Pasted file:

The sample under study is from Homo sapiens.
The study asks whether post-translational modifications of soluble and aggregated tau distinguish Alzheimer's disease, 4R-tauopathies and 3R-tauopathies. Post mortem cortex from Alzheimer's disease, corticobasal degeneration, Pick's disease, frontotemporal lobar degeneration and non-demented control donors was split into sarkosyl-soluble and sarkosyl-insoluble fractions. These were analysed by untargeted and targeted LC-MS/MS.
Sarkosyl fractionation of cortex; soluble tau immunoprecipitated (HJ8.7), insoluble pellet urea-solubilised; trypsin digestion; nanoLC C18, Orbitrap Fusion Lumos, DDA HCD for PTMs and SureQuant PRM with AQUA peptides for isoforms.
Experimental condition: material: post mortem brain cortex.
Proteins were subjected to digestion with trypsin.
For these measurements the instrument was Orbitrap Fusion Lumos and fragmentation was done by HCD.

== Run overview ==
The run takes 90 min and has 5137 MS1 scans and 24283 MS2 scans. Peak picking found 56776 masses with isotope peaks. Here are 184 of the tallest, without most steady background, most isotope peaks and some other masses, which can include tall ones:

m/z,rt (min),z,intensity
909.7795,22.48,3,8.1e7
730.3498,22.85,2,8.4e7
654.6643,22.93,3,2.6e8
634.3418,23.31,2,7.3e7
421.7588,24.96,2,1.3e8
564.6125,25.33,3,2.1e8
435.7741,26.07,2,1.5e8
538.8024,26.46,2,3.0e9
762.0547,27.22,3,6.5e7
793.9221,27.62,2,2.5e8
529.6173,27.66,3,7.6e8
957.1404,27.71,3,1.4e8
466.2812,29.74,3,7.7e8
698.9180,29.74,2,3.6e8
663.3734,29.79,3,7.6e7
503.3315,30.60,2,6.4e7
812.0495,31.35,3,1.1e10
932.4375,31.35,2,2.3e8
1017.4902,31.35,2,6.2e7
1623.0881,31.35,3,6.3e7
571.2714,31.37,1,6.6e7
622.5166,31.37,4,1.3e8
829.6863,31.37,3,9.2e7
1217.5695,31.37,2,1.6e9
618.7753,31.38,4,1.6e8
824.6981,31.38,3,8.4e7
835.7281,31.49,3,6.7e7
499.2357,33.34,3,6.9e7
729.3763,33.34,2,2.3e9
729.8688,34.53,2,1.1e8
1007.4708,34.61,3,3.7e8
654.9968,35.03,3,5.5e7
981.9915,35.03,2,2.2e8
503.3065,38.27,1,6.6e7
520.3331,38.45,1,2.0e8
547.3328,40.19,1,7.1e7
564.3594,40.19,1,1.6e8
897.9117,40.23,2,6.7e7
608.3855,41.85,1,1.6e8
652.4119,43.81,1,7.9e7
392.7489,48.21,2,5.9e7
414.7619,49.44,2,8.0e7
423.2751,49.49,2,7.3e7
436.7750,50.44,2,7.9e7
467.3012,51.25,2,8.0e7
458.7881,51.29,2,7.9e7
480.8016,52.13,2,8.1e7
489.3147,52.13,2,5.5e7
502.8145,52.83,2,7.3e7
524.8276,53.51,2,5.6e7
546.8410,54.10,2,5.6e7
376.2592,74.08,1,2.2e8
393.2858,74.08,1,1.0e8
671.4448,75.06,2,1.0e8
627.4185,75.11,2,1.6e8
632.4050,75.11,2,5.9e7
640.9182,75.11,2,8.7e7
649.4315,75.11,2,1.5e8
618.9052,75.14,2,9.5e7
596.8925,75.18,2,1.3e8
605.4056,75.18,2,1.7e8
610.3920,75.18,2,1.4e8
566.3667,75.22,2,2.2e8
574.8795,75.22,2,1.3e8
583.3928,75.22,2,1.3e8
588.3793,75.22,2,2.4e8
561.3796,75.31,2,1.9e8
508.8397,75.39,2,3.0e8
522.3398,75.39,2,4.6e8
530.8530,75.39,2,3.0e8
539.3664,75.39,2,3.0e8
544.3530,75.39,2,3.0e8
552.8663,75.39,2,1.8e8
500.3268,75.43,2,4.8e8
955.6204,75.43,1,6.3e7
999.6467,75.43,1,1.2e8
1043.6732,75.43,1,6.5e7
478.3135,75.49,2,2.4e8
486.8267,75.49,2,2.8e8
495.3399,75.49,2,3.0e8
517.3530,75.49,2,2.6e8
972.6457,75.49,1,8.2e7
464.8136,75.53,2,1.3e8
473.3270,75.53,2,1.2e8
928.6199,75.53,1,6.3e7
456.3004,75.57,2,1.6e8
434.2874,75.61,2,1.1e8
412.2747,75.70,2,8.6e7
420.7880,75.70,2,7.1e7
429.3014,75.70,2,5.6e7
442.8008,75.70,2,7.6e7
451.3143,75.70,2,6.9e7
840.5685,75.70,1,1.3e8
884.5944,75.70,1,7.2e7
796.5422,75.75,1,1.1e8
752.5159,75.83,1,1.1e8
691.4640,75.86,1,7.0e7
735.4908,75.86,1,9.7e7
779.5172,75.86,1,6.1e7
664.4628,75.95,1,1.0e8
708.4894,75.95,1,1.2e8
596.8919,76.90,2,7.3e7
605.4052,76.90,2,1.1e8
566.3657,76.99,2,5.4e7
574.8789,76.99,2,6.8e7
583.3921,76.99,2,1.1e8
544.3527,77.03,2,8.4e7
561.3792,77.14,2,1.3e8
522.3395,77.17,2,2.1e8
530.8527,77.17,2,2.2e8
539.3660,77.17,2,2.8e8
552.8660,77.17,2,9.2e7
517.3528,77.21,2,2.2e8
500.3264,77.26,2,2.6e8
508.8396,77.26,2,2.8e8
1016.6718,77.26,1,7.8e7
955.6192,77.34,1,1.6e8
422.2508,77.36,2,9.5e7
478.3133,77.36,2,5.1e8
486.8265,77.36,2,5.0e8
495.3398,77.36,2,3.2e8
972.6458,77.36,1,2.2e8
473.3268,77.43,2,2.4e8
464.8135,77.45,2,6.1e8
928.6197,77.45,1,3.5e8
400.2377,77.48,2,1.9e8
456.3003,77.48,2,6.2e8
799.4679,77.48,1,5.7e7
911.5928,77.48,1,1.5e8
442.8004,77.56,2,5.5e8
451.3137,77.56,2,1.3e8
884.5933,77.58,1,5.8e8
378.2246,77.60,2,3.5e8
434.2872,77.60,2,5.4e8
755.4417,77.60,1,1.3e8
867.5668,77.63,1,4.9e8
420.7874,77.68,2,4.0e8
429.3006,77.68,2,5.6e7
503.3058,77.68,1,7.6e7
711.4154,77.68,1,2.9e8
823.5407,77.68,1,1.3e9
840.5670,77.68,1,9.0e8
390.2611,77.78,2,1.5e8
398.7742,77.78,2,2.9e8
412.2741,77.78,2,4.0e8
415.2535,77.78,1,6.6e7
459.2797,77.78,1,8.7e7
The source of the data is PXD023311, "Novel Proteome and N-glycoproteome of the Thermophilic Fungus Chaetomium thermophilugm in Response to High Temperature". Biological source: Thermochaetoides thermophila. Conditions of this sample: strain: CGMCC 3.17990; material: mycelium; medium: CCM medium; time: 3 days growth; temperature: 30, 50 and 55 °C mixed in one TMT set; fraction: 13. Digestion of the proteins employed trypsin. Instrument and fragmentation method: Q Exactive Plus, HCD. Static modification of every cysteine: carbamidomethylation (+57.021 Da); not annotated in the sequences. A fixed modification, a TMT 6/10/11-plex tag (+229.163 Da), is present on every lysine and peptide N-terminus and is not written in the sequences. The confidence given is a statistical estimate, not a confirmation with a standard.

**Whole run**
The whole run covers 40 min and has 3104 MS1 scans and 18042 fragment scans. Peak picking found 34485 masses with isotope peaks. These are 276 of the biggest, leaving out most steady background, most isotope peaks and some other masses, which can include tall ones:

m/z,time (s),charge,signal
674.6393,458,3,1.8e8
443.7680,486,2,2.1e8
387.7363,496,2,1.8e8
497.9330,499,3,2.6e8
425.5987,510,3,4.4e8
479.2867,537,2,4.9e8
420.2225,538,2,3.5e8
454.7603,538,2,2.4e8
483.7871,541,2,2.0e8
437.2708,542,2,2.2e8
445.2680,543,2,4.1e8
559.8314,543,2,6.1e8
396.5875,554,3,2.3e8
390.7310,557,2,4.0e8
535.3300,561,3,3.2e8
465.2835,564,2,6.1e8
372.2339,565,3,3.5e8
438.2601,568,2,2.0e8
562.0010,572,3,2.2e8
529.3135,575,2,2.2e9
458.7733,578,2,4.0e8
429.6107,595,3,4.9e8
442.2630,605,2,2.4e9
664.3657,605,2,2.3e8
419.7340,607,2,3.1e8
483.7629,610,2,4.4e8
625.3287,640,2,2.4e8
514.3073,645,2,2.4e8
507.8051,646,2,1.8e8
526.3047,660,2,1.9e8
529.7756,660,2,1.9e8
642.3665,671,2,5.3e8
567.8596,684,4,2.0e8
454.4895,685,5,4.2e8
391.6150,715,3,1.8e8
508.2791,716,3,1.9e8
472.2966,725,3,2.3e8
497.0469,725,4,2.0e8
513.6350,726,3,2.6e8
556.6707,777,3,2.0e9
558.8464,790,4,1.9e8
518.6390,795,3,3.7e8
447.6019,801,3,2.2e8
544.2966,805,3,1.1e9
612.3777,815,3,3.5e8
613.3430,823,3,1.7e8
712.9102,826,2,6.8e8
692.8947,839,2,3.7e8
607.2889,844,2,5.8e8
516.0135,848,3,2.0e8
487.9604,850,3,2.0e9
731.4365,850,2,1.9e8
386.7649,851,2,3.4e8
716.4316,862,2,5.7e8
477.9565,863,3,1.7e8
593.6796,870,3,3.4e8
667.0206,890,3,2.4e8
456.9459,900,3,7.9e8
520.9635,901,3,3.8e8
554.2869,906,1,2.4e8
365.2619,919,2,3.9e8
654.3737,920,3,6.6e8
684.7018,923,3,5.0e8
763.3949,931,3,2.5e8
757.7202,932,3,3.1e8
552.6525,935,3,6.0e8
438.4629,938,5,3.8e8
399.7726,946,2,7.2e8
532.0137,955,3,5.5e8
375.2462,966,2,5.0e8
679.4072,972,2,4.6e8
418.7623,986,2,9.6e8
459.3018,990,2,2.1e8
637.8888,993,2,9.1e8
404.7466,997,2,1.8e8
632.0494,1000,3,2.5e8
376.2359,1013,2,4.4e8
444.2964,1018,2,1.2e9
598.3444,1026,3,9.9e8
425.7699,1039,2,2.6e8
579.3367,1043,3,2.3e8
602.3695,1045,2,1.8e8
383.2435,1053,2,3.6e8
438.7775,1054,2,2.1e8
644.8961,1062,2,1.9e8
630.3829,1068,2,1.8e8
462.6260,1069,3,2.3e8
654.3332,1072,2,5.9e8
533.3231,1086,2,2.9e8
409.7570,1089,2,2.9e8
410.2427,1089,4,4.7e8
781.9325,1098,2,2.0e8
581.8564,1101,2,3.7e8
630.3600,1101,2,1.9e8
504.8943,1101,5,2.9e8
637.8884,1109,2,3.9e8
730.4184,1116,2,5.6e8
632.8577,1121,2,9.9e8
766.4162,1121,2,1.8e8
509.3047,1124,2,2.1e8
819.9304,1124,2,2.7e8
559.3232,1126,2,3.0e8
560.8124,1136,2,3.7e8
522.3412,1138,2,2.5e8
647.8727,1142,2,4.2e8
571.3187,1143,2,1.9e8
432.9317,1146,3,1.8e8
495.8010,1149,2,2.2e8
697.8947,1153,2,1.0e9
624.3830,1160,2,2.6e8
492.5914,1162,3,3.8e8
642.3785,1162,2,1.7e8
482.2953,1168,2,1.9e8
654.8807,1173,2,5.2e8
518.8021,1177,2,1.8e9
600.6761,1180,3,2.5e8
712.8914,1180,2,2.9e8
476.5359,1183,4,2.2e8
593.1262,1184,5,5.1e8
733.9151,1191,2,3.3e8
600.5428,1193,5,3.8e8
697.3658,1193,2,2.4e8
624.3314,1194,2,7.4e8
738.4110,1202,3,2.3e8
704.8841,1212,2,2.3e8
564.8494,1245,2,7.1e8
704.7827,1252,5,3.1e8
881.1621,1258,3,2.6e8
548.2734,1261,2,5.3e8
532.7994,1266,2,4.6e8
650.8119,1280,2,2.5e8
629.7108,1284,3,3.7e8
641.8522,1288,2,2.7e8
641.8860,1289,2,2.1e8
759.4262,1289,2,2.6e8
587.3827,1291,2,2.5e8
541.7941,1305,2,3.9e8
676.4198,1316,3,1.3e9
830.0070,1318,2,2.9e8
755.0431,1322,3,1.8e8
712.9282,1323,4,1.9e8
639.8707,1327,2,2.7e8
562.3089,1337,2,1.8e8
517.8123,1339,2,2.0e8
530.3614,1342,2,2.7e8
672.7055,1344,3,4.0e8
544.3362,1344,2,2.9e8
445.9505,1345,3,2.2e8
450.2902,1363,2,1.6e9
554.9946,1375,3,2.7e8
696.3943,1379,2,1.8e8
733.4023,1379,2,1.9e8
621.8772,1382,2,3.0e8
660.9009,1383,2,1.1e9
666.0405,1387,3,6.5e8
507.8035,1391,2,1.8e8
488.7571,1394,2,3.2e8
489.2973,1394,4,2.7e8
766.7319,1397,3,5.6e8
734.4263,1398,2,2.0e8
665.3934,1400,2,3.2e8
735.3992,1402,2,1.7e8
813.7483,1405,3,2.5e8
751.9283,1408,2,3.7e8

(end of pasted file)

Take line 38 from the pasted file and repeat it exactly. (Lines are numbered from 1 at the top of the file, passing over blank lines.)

729.3763,33.34,2,2.3e9